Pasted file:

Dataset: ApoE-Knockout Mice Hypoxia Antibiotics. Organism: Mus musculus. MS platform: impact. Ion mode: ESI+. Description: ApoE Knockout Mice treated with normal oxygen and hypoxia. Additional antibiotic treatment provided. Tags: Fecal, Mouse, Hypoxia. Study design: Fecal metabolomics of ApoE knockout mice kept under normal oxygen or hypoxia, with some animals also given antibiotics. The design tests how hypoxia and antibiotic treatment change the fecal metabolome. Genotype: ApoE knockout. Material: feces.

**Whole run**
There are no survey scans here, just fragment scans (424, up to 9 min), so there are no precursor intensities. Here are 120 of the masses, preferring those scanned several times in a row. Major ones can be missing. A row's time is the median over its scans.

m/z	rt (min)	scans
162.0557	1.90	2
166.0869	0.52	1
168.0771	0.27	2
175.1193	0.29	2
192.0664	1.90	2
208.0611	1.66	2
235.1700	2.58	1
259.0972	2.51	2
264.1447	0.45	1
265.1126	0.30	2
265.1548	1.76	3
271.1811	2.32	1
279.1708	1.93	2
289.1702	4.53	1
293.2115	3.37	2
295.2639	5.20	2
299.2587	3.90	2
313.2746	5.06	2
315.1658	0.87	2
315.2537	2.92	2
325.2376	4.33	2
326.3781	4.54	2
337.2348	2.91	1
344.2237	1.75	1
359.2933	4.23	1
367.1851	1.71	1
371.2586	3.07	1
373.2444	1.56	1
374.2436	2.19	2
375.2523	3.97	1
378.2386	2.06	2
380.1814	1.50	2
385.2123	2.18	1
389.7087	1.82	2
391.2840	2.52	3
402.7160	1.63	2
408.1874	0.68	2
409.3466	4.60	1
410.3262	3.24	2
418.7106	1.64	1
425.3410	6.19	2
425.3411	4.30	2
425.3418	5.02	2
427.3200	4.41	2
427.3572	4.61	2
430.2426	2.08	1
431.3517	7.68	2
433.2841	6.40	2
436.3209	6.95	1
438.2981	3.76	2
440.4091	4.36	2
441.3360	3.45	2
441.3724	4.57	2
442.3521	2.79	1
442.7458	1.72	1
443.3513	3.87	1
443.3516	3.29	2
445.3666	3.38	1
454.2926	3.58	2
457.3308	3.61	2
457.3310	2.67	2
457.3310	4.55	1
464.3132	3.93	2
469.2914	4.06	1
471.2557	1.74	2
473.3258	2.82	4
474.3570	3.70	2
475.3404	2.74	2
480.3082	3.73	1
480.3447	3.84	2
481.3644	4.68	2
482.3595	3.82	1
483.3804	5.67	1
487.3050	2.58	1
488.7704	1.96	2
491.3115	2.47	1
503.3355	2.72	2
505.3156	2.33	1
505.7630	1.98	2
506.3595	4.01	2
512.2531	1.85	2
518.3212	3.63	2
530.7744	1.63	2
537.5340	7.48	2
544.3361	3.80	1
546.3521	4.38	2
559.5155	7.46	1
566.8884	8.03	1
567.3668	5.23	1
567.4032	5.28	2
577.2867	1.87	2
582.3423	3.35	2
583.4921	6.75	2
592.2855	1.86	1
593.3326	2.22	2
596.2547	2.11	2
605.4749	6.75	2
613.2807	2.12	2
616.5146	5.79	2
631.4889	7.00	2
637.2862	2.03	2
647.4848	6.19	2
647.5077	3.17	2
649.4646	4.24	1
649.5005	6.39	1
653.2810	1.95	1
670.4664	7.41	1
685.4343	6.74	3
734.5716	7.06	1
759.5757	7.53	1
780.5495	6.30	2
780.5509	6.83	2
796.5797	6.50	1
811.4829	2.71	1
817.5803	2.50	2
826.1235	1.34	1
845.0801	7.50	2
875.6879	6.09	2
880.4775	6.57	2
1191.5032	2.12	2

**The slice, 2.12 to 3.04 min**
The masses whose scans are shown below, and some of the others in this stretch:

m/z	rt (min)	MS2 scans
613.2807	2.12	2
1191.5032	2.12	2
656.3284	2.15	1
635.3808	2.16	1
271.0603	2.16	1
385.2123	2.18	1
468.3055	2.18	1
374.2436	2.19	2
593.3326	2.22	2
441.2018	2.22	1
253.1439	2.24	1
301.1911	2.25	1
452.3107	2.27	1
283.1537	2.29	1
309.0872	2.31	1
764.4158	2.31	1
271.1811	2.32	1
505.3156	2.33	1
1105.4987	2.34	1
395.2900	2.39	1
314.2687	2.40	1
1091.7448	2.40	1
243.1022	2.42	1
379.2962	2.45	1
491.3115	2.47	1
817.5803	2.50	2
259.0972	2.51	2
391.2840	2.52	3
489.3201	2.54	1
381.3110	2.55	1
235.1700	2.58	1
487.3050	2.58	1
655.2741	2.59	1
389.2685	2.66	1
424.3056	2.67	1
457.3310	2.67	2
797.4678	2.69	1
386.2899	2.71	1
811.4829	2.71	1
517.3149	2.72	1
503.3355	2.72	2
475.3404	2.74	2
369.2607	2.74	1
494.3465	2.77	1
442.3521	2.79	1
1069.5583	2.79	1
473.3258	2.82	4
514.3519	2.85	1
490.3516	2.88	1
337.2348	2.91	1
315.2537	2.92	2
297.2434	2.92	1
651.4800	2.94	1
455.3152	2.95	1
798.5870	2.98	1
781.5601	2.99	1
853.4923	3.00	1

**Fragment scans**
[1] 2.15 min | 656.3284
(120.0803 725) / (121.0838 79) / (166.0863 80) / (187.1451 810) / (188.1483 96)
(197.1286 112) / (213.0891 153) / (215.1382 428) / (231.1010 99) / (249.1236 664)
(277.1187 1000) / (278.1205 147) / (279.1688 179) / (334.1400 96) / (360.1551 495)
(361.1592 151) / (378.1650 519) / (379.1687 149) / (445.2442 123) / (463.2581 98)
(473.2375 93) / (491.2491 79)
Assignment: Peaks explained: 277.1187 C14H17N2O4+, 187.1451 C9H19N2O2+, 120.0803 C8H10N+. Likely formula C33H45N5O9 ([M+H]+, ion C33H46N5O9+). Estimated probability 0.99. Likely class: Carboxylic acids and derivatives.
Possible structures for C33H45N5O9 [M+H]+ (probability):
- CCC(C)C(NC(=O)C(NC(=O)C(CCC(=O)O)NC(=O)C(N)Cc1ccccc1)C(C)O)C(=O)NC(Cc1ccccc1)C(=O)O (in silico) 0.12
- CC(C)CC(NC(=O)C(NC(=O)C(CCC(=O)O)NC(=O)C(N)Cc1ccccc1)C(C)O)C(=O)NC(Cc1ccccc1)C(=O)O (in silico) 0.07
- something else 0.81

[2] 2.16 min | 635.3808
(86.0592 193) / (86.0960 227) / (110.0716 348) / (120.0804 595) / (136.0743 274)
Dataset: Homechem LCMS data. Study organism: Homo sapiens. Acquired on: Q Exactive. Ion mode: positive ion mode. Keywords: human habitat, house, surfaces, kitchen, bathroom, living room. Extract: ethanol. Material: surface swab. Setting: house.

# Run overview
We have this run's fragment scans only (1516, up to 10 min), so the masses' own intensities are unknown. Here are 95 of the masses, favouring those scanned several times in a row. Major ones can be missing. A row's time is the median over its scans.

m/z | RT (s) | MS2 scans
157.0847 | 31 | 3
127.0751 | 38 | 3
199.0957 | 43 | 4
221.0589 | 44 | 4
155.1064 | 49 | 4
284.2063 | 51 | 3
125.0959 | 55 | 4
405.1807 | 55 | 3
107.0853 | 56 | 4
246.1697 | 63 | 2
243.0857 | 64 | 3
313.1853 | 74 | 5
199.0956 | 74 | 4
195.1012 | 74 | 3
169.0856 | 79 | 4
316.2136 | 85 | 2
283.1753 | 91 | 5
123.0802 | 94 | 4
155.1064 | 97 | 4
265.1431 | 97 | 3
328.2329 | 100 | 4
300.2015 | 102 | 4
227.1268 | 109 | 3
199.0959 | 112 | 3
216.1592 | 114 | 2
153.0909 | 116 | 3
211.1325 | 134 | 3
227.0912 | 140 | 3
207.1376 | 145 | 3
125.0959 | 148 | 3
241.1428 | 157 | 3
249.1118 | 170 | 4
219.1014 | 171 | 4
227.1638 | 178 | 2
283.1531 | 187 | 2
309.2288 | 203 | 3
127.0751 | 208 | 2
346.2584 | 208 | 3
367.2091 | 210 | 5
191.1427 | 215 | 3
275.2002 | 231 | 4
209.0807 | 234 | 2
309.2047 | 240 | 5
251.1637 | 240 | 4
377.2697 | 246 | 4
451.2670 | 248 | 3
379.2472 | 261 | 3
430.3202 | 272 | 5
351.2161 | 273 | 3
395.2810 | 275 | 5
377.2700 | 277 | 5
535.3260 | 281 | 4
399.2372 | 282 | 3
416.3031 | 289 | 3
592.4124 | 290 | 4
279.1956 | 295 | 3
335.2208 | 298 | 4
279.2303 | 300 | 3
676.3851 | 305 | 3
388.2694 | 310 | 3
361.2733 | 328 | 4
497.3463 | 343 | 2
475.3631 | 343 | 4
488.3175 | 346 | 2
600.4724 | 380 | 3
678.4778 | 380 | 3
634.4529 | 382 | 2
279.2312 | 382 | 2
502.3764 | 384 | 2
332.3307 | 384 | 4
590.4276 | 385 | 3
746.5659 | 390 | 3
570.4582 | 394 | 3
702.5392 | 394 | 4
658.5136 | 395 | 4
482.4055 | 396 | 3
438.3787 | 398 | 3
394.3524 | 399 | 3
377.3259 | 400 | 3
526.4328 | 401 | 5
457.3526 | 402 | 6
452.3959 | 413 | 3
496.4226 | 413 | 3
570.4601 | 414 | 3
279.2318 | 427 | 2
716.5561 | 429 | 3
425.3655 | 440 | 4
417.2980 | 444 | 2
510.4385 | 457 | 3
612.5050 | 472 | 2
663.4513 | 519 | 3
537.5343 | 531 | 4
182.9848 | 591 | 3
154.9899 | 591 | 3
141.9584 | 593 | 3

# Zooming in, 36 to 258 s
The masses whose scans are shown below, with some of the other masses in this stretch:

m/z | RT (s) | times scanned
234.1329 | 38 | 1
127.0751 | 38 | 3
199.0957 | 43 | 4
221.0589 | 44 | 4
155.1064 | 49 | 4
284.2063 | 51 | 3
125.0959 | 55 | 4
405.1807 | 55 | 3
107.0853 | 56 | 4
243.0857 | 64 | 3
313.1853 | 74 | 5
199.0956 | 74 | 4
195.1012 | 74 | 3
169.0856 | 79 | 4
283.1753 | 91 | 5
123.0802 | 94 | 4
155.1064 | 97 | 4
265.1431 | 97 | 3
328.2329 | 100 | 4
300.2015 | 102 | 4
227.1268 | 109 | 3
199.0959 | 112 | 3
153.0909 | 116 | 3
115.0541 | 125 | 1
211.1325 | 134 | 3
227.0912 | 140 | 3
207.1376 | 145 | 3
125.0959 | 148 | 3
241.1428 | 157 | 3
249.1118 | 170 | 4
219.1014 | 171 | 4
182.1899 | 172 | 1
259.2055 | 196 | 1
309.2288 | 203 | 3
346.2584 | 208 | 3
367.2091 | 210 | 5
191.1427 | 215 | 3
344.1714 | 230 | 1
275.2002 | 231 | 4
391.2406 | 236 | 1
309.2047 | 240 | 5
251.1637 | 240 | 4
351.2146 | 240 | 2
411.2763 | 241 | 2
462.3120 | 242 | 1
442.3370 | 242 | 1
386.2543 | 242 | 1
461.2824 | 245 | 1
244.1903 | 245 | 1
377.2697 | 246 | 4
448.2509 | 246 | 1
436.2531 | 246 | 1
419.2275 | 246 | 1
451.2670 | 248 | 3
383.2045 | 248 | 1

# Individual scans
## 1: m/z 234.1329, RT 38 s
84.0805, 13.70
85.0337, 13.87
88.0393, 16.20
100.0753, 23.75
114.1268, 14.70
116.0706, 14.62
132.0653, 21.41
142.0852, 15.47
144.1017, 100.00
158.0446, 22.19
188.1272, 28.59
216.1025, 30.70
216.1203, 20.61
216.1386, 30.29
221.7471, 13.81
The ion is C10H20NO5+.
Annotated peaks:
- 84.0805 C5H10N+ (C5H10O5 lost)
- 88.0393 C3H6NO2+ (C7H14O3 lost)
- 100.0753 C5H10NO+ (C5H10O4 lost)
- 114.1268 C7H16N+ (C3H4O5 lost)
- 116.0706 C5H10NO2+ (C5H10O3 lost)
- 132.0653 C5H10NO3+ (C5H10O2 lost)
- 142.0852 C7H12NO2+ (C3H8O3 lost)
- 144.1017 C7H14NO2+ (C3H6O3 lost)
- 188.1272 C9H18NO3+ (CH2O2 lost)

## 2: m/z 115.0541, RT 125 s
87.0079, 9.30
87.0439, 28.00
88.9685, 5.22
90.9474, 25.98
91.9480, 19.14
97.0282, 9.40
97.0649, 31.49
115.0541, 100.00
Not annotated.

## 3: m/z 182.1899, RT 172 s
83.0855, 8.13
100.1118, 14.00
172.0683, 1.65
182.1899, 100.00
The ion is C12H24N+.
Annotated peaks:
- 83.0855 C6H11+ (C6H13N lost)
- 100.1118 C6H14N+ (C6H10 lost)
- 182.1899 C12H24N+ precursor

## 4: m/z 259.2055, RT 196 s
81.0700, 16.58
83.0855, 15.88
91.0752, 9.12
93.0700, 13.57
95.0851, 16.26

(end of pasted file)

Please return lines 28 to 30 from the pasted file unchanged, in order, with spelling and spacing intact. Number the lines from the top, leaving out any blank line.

344.2237	1.75	1
359.2933	4.23	1
367.1851	1.71	1